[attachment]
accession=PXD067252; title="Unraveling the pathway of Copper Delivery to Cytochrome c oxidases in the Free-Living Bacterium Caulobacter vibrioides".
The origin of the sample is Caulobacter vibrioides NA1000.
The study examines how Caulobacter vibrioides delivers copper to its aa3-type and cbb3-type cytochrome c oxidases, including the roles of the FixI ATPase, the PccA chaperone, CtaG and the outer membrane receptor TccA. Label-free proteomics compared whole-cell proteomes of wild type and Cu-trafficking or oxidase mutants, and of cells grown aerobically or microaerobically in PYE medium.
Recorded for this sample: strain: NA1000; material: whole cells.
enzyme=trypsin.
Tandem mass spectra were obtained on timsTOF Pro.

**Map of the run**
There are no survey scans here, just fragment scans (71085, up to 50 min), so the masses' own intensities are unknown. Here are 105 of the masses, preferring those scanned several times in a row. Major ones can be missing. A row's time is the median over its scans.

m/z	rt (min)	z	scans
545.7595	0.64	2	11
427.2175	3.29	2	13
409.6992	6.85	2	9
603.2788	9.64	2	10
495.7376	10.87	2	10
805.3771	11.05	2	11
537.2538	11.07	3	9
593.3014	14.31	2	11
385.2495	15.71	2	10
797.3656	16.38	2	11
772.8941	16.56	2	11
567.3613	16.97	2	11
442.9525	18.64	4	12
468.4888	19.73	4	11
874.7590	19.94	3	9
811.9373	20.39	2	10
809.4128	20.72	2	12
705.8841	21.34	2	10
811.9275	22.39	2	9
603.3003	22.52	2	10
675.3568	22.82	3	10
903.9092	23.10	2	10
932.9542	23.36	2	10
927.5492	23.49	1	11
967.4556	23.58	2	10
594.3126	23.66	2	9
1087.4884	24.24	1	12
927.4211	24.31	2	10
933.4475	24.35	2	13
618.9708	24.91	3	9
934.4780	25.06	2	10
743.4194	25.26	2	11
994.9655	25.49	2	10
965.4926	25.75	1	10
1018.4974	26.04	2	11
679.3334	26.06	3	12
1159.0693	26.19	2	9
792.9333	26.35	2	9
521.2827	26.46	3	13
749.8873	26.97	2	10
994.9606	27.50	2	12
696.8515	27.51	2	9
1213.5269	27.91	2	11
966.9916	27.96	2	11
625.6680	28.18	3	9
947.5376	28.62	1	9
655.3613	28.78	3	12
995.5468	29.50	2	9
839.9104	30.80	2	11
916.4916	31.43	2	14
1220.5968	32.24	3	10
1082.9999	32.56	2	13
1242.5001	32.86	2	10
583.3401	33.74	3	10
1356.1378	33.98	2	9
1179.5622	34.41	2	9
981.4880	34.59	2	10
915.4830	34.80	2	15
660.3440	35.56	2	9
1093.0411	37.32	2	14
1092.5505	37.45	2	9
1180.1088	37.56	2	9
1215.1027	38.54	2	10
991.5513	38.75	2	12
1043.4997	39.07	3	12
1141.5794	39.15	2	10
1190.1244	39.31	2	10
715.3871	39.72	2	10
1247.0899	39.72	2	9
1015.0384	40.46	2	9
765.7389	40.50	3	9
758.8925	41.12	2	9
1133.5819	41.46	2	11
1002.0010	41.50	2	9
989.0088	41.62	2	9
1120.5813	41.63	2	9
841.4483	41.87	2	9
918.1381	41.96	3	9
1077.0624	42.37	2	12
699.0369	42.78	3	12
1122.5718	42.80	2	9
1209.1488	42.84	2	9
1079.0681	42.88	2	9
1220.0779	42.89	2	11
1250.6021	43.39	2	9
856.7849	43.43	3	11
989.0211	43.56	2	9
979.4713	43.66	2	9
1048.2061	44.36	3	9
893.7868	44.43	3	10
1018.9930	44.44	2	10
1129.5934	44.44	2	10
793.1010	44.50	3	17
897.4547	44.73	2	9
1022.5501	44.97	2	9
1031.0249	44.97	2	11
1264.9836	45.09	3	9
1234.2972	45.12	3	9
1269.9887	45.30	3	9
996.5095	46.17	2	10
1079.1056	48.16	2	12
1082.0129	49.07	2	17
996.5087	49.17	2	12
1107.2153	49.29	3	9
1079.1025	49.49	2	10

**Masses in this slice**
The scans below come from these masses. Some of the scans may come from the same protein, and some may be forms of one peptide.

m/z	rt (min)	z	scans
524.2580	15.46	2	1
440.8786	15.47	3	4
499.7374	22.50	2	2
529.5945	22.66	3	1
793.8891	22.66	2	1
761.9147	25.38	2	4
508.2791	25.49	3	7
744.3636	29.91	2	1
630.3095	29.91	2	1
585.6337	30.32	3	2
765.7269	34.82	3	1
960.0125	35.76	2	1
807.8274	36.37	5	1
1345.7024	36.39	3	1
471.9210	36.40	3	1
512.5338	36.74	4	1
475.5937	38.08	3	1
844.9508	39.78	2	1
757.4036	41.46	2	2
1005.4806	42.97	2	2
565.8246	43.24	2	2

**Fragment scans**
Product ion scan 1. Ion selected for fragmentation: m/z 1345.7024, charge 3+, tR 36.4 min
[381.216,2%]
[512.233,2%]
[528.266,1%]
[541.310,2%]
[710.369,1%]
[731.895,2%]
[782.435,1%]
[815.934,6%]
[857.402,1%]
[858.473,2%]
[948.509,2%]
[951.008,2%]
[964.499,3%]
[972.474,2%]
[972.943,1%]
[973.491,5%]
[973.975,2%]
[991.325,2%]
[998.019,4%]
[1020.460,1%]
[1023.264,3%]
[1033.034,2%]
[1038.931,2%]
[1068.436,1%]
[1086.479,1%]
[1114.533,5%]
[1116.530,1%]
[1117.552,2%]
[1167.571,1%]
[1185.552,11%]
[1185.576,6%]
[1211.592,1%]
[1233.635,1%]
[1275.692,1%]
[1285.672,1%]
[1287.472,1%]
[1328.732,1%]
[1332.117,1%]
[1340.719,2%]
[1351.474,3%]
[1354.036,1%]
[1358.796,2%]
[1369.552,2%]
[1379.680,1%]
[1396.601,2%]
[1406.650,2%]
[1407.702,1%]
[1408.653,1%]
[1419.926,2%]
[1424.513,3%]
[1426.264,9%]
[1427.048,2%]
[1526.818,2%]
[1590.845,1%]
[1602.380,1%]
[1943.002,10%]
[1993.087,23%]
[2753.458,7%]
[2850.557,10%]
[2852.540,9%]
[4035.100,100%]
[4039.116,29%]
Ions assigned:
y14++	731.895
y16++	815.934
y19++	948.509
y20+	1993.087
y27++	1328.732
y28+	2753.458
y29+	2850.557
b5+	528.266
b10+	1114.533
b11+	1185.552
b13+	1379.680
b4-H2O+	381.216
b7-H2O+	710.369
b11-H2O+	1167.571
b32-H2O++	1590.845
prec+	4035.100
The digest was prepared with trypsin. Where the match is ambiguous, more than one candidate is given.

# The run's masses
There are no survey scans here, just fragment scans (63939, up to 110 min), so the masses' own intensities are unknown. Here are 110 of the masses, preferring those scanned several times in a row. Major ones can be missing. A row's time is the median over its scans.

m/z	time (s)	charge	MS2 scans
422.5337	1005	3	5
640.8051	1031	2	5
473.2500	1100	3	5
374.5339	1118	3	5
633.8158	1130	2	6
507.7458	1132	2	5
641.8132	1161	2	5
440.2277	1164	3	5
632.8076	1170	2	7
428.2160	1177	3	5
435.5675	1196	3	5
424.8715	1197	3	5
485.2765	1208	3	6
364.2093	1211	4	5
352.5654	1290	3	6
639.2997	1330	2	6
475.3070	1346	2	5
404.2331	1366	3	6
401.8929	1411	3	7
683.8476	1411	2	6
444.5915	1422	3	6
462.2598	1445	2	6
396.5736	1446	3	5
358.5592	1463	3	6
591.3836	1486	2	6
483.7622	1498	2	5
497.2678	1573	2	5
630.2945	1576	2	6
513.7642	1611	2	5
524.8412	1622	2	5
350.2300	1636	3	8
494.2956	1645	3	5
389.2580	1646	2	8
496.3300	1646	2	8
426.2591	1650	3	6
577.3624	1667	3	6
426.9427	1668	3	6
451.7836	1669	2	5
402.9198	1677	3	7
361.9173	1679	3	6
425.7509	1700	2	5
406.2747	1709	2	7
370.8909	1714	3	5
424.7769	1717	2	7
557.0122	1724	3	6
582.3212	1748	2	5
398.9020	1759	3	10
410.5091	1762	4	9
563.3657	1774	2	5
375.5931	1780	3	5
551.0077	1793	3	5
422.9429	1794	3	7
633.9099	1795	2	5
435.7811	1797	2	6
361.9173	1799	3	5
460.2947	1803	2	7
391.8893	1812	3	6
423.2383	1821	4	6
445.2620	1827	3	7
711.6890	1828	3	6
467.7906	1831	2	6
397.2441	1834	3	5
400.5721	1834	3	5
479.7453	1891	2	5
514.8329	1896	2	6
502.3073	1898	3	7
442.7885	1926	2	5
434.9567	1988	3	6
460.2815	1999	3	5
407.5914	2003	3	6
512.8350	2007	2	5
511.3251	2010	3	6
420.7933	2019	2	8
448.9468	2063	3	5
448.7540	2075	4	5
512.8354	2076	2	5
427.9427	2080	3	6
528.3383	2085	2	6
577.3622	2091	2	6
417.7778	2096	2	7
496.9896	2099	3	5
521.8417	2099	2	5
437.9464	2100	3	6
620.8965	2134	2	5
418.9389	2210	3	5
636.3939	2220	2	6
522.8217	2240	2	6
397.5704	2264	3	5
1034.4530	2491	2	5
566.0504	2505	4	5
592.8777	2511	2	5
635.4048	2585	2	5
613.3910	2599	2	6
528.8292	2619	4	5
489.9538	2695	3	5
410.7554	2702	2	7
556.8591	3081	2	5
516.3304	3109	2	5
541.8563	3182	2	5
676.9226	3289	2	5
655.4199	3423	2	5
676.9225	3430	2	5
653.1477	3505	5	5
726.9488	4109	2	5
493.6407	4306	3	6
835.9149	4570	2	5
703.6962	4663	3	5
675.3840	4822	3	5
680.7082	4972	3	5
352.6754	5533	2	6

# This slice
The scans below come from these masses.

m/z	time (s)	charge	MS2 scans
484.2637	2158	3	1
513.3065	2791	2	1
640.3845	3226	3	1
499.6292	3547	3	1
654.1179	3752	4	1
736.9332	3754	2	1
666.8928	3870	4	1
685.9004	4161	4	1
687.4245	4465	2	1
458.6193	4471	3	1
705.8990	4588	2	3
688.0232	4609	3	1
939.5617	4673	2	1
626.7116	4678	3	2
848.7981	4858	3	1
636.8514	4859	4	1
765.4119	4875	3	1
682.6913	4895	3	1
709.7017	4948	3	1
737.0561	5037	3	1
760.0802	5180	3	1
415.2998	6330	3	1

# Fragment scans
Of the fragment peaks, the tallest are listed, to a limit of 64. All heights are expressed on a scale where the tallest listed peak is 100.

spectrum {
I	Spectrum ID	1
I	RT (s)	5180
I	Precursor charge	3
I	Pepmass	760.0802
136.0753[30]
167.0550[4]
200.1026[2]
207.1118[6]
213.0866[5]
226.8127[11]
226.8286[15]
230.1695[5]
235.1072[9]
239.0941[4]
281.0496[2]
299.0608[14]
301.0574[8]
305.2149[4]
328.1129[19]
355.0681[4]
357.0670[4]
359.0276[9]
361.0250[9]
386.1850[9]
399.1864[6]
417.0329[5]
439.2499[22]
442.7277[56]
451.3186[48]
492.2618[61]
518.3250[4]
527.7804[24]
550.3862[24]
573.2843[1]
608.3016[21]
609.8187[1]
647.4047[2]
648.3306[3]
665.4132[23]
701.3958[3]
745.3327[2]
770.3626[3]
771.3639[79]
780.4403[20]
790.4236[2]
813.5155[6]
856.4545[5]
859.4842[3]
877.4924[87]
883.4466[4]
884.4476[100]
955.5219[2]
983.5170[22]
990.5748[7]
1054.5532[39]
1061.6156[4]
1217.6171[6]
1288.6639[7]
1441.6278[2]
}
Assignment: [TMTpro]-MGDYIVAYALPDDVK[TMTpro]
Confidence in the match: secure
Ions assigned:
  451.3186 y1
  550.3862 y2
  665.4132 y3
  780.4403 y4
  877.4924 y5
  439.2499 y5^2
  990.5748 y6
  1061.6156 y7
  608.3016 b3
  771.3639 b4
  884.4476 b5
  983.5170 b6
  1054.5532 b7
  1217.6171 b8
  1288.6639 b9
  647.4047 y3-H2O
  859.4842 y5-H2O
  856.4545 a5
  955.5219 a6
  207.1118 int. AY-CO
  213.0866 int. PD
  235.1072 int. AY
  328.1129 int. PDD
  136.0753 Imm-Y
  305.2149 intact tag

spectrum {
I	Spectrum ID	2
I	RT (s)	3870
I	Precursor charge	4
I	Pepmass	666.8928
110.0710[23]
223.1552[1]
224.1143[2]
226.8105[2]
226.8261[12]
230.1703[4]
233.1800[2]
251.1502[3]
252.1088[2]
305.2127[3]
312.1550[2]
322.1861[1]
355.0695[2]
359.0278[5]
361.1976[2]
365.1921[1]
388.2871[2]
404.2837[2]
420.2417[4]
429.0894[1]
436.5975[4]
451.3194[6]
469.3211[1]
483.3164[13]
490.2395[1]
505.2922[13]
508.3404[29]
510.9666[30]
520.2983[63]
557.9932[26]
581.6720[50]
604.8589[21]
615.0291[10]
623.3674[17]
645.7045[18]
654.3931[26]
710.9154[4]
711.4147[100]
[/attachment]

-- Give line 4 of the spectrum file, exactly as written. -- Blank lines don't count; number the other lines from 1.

Recorded for this sample: strain: NA1000; material: whole cells.